Who knows yet what they'll find. Maybe nothing. But I'm willing to lay some cash money on the table that "maybe nothing" won't be the case. After all, we're so far into deep much that two cliches no longer hold true --.
The first I'm referring to is "If there's smoke, there's fire." We're now at the point where that cliche is obsolete and instead reads -- "If there are clouds of smoke billowing out all of the windows of a house, walls collapsing, people running out in fear for their lives, and firefighters are setting up their hoses, then there's a raging inferno inside that risks burning down the neighborhood if the flames leap to the next house."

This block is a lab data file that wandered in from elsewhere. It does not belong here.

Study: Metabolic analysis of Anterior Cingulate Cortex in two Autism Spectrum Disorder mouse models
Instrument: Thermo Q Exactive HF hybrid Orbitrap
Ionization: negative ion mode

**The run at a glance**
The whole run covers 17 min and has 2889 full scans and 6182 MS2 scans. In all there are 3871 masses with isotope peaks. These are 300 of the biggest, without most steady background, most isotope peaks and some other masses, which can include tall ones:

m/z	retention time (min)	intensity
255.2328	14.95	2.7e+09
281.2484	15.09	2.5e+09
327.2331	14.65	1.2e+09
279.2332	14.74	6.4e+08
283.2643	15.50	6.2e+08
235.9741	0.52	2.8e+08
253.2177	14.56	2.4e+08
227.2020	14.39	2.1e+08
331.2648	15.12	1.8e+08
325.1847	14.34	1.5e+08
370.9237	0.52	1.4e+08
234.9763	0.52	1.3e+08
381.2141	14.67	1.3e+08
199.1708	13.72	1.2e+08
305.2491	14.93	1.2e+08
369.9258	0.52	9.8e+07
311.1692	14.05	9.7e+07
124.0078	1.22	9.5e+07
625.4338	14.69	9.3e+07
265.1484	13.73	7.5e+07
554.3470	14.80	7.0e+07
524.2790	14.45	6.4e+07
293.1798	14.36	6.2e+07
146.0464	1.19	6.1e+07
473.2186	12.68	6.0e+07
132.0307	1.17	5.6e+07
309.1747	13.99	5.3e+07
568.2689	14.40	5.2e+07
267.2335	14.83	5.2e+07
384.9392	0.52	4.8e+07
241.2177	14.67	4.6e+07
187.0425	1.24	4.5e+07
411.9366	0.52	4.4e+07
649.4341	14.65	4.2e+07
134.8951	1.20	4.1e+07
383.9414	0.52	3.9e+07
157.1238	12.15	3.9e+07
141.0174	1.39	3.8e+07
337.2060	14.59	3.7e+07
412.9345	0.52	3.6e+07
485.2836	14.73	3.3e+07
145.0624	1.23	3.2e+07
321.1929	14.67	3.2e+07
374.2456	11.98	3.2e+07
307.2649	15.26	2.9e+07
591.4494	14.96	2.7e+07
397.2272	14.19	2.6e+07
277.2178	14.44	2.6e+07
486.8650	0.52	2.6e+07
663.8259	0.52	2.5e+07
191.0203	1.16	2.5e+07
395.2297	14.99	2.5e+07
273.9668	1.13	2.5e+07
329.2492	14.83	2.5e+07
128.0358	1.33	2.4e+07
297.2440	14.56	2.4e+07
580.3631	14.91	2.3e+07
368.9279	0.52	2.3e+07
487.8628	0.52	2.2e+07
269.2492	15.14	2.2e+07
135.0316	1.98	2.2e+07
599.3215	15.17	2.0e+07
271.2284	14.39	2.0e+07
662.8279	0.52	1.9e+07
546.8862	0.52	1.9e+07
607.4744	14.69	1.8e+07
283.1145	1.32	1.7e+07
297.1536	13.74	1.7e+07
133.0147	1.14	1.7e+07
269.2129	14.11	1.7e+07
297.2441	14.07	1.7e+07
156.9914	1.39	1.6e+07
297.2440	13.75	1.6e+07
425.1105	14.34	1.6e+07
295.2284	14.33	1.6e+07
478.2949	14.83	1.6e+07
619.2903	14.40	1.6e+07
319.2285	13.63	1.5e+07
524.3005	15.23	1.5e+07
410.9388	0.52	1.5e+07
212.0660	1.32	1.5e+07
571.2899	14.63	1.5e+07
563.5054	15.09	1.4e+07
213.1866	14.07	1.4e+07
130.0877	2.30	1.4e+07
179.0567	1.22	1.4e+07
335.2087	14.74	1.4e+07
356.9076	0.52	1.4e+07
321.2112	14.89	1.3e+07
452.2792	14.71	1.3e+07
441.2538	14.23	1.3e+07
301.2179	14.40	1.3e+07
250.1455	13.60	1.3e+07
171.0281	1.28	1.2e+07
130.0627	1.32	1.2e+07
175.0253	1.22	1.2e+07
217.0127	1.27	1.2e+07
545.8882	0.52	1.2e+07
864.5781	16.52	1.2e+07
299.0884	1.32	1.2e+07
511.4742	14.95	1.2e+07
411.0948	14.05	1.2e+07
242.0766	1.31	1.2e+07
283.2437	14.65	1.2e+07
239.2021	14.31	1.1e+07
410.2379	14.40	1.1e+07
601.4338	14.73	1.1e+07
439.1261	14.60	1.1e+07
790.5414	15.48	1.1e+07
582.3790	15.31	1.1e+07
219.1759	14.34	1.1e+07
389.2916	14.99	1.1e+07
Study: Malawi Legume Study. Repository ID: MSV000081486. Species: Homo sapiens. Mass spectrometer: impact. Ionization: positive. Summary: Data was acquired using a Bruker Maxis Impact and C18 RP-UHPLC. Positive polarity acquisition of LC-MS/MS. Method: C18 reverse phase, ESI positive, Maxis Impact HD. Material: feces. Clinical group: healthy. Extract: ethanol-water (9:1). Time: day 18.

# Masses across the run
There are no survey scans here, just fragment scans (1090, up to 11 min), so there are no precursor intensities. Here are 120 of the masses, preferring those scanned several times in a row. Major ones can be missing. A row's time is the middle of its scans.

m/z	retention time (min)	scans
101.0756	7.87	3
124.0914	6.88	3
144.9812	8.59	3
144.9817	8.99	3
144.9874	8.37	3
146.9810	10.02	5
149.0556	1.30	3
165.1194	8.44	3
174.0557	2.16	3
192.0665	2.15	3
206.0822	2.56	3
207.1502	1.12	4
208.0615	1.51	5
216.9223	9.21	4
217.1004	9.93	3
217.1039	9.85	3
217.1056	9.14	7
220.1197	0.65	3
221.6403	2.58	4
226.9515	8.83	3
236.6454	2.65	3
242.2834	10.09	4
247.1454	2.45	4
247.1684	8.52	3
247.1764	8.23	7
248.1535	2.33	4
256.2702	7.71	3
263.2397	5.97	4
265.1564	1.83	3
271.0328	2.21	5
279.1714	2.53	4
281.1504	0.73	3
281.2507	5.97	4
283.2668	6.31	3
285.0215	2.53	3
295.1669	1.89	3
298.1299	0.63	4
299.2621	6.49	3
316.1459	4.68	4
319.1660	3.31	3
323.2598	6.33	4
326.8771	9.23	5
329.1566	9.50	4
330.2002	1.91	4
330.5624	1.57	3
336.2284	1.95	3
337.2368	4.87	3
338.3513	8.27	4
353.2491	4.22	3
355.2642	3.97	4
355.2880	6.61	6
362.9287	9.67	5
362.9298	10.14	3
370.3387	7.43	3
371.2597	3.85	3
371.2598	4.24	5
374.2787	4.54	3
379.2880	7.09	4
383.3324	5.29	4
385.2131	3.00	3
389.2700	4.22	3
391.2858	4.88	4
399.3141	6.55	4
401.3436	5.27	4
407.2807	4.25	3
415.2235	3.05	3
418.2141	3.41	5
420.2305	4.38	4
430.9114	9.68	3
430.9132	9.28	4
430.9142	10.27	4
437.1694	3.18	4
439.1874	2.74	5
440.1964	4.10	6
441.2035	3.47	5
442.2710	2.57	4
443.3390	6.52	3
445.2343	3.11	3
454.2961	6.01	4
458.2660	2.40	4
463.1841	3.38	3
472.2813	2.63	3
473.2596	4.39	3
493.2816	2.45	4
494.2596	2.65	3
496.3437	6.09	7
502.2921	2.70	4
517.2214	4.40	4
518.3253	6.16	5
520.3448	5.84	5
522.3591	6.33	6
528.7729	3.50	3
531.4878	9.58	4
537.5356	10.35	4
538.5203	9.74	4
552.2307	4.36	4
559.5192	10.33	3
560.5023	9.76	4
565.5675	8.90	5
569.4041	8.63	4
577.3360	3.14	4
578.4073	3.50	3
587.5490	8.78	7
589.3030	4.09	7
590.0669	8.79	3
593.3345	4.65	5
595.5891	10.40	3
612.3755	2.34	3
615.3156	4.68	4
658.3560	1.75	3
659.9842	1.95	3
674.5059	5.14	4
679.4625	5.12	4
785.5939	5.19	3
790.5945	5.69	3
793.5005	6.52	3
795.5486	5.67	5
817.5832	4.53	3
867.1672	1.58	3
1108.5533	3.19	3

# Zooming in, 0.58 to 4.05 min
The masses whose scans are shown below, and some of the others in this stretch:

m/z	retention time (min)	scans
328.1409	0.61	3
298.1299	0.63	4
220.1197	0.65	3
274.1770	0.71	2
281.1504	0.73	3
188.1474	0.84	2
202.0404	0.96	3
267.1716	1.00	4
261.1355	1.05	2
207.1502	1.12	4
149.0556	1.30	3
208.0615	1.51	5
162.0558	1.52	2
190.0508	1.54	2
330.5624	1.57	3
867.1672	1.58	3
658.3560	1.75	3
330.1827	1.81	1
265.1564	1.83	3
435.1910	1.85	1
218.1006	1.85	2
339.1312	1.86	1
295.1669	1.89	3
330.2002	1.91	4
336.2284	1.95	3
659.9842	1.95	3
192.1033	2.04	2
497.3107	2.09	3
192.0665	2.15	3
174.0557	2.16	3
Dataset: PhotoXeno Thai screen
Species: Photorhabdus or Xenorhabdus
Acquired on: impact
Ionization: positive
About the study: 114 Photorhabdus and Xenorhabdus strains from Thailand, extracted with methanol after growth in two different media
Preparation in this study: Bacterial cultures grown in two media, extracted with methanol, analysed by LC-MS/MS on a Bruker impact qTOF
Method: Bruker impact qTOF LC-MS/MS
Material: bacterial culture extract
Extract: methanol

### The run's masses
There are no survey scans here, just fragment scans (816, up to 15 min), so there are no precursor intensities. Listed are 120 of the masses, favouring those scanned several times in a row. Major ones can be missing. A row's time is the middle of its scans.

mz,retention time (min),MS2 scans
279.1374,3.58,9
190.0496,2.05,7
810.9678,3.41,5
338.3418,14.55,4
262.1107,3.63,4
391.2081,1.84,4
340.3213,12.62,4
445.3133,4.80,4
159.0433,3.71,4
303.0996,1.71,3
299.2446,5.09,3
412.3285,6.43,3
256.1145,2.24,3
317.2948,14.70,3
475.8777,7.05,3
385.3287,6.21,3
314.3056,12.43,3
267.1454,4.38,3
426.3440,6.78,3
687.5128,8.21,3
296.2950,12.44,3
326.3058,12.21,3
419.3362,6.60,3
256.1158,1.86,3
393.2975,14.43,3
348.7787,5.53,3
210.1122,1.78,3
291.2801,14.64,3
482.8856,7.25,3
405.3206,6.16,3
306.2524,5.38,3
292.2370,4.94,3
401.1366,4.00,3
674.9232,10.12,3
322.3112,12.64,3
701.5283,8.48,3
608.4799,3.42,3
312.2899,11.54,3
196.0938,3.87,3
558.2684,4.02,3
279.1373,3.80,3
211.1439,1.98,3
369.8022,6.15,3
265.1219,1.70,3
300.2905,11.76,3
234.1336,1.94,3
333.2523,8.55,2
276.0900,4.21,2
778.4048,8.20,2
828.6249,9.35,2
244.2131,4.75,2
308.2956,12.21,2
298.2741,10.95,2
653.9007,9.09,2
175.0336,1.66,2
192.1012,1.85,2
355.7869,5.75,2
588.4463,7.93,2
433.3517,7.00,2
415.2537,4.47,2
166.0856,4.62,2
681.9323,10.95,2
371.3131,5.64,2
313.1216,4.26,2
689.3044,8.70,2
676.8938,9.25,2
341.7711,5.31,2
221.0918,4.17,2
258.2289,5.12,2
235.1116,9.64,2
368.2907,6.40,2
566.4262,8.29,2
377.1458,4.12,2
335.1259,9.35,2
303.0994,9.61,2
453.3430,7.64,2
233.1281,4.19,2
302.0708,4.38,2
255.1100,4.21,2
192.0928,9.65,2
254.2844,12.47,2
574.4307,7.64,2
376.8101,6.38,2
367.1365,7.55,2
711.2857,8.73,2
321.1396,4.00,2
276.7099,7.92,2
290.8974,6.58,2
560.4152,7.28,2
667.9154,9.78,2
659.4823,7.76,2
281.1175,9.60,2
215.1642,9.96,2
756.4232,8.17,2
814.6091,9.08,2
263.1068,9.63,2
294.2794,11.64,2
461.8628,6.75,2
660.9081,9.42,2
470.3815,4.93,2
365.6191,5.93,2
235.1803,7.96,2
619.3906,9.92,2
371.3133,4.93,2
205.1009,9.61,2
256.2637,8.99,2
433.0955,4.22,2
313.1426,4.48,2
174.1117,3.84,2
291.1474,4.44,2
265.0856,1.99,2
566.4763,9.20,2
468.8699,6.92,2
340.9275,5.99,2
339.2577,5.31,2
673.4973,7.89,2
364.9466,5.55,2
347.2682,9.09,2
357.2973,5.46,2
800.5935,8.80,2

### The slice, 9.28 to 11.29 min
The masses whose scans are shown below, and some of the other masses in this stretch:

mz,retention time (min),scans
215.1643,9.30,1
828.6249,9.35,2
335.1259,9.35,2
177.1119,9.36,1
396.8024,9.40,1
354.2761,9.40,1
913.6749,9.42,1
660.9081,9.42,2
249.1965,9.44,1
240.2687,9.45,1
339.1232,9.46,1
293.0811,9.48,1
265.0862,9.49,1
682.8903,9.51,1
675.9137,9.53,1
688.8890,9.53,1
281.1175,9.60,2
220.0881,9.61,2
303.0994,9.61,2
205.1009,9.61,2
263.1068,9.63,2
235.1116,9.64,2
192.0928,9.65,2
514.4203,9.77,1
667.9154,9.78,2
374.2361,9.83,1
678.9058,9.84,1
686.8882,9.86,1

The second cliche that's lost it's meaning is "If it walks like a duck and quacks like a duck, it's a duck." We now have reached the place where we must instead say -- "If it walks like a duck, and quacks like a duck, and looks like a duck, and swims like a duck, and it flies like a duck, and it flaps its feathers like a duck, and it's followed by gaggle of ducks, then we have to wonder what all these ducks are doing gathered together in mass where there usually aren't ducks."
This is a hoot. And with the start of the baseball season just three days away, appropriate.
Last year, Chicago Cubs star Kris Bryant -- who had just won Rookie of the Year -- pranked a local Las Vegas college team in his home town by pretending to be a transfer student. (I posted the video here.) This year, after winning the Most Valuable Player award, he got pranked in return.